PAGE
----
Oil prices rose on Monday as a hurricane on the Gulf of Mexico forced energy companies to halt part of their oil production, and amid optimism after the U.S. consent on using blood plasma as a treatment to the coronavirus.
Crude oil futures traded $42.63 a barrel, after incurring a weekly loss last week, while Brent crude surged for the first time in five sessions to $44.65 a barrel, as of 07:55 GMT.
Hurricane Marco hit the Caribbean and Gulf of Mexico on Sunday, resulting in closures of 58 percent of oil production by energy companies. The shutdowns raised concerns regarding supply shortage from the region that covers 17 percent of America’s aggregate oil output.
On the other hand, the U.S. FDA approved the usage of blood plasma of recovering patients as a treatment to the Covid-19, claiming that such method can lead to lower mortality and accelerate recovery in patients.
President Trump hailed the treatment as he said: “This is what I’ve been looking to do for a long time. Today I’m pleased to make a truly historic announcement in our battle against the China virus that will save countless lives.”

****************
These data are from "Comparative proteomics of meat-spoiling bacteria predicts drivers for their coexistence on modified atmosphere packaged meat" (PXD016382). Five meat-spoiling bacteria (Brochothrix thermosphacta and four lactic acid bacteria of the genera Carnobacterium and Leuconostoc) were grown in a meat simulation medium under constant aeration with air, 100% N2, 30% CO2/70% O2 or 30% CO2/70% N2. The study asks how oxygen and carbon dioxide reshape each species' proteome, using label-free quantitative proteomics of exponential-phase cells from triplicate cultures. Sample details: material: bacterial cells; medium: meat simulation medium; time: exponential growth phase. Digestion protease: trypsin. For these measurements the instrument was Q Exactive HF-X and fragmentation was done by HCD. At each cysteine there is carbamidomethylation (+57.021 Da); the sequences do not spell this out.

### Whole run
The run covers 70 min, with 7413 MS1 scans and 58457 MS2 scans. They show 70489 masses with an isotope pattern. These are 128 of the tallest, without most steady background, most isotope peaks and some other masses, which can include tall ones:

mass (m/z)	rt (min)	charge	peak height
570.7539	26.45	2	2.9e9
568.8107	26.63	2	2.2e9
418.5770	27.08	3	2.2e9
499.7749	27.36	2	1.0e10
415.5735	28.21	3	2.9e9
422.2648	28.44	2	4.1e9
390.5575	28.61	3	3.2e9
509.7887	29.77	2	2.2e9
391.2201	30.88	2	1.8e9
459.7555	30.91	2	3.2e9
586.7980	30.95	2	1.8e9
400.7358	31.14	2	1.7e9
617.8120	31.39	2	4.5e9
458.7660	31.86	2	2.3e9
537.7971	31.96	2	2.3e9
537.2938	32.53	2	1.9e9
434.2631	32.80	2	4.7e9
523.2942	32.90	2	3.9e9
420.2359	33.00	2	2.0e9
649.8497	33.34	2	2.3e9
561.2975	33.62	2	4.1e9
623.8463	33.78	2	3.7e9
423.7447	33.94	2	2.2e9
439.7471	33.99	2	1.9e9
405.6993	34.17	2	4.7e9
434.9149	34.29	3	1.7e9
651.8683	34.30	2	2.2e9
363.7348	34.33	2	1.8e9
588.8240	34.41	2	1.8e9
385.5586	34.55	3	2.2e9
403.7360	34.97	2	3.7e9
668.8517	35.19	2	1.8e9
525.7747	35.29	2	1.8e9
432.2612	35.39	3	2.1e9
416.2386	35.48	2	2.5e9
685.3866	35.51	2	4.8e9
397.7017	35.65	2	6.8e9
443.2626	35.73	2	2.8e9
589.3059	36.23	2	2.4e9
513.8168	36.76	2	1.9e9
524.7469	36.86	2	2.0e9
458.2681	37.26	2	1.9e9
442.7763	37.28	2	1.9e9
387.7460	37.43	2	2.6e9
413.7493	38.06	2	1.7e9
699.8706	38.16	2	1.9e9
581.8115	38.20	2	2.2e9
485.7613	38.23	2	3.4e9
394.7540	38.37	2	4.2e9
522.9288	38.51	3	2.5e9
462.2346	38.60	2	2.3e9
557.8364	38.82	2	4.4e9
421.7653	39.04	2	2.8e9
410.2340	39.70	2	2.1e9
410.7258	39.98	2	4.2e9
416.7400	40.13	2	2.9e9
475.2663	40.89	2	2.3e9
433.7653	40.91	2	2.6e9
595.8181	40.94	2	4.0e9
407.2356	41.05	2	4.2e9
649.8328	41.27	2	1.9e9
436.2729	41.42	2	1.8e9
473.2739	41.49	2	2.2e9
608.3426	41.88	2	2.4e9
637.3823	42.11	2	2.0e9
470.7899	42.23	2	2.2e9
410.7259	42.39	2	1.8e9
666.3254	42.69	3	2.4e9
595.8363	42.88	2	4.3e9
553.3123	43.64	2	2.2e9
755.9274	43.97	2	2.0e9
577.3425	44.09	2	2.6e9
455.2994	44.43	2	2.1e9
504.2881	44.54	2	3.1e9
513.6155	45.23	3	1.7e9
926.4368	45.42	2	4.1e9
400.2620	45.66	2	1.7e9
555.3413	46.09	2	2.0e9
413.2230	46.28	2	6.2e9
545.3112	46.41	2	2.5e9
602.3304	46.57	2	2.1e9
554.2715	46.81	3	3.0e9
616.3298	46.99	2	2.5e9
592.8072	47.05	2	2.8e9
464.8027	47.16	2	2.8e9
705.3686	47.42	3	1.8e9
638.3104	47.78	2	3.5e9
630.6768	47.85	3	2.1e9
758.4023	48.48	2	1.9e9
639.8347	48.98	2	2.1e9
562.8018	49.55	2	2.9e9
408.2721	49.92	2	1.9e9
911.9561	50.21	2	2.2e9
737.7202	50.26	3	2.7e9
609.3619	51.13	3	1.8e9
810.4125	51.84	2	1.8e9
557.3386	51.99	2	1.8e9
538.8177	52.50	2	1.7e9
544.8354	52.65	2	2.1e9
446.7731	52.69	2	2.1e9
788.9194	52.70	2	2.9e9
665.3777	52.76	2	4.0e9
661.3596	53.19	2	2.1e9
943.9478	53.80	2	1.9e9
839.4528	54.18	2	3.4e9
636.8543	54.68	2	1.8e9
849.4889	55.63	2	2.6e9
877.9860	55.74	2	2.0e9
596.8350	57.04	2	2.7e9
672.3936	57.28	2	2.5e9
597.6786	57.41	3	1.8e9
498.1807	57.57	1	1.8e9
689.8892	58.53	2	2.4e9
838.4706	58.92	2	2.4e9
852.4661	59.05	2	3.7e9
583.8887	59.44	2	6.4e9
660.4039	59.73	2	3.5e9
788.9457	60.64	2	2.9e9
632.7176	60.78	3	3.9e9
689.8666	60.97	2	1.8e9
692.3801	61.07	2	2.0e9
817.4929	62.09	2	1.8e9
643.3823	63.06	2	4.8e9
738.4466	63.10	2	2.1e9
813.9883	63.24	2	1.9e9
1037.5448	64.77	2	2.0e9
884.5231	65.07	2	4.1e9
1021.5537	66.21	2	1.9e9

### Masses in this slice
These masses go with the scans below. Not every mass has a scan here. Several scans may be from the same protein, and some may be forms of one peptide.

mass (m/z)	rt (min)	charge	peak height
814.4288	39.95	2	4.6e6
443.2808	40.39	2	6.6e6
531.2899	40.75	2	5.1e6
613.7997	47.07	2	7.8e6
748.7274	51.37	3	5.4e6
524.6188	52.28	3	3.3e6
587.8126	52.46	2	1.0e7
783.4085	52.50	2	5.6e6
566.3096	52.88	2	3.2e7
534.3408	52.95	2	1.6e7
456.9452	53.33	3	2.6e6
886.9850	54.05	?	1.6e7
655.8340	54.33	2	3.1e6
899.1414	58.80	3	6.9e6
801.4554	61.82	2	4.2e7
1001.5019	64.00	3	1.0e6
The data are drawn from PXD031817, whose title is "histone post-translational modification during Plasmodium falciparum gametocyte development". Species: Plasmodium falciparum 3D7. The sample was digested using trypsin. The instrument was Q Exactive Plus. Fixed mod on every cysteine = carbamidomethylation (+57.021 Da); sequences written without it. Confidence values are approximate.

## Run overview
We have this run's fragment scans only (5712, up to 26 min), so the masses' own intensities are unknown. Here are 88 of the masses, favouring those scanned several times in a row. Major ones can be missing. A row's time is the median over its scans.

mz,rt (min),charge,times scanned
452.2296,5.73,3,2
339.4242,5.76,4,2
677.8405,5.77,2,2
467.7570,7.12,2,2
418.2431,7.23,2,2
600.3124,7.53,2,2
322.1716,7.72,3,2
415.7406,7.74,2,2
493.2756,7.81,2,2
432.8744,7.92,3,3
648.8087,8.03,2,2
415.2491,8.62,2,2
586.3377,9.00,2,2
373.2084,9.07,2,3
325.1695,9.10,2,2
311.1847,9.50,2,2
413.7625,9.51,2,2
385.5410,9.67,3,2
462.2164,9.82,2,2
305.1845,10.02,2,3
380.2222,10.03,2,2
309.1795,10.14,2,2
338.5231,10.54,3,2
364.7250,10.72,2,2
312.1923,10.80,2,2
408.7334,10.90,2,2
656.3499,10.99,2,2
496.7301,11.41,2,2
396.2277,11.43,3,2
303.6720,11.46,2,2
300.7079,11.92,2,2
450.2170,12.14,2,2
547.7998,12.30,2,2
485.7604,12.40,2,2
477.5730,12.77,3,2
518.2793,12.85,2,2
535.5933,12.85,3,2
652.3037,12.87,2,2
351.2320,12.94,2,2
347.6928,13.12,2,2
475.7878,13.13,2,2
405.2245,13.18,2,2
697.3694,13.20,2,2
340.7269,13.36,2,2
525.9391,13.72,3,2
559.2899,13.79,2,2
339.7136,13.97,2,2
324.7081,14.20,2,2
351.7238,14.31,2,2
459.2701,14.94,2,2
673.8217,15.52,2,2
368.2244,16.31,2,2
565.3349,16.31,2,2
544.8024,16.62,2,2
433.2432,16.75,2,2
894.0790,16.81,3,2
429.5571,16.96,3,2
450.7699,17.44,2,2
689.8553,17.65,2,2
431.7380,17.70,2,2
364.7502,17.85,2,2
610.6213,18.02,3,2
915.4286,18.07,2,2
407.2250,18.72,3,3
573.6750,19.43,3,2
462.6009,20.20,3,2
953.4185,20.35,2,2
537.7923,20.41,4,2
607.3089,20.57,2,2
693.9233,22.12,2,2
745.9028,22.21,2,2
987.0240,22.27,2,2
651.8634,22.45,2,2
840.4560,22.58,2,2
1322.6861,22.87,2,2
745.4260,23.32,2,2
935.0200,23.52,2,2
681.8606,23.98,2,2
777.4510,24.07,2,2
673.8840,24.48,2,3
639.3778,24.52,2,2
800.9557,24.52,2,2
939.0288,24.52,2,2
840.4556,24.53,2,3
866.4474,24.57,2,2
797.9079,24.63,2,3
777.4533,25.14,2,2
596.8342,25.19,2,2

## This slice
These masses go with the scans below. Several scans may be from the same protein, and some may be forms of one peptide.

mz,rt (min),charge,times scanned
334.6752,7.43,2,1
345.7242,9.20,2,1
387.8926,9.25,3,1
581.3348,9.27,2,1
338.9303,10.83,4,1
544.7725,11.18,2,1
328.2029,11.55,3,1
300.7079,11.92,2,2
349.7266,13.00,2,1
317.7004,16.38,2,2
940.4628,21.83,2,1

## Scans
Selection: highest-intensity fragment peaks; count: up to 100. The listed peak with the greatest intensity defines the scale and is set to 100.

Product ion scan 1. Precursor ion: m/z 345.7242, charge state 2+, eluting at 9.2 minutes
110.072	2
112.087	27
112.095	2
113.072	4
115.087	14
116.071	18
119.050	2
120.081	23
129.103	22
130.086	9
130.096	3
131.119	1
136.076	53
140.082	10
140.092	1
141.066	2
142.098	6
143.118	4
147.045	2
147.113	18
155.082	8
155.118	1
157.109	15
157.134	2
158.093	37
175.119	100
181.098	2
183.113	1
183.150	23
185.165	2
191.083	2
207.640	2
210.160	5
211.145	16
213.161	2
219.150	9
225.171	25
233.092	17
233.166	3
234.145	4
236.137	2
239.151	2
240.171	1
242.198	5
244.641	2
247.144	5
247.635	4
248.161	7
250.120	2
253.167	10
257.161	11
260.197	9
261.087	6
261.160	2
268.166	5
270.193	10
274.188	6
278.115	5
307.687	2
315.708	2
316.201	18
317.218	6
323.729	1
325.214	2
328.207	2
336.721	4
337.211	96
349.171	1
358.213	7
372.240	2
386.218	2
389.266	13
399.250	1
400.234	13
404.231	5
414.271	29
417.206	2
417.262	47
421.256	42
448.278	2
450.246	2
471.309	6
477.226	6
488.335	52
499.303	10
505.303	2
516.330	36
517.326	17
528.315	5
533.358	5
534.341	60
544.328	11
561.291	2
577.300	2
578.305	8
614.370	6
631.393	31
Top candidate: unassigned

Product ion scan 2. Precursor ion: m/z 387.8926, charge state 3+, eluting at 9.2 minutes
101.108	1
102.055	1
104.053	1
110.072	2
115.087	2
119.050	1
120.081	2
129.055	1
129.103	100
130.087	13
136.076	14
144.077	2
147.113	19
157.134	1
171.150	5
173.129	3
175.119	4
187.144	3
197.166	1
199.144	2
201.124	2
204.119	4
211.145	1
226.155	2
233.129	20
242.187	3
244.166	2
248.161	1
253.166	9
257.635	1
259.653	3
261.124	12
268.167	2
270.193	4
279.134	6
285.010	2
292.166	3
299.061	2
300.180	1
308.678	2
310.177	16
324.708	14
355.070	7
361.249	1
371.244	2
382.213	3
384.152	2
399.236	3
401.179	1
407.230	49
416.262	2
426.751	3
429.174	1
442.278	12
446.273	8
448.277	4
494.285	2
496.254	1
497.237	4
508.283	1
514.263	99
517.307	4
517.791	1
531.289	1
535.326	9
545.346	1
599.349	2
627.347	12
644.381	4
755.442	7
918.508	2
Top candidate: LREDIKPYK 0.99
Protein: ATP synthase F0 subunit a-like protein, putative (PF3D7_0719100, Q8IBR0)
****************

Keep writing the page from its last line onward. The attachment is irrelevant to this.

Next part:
The newly approved U.S. treatment managed to boost sentiment in the market, therefore pushing stocks up.
The Euro STOXX 600 benchmark index is meanwhile 1.47 percent up at 370.47 points, hovering near last week’s high of 371.23.
Another key contributor to the rise in oil prices was the announcement by OPEC+ that they need to cut production by over a million barrels per day for two months to ward off the rise in output by members during the period from May to July.
Last week, oil prices finished lower after a report signaling that U.S. oil and natural rig count edged up last week for the first time since March, where oil companies added the biggest number of oil rigs in seven months.
The US dollar index
was 0.20 percent lower at 93.06, amid absence of important economic data from
the United States or other major economies.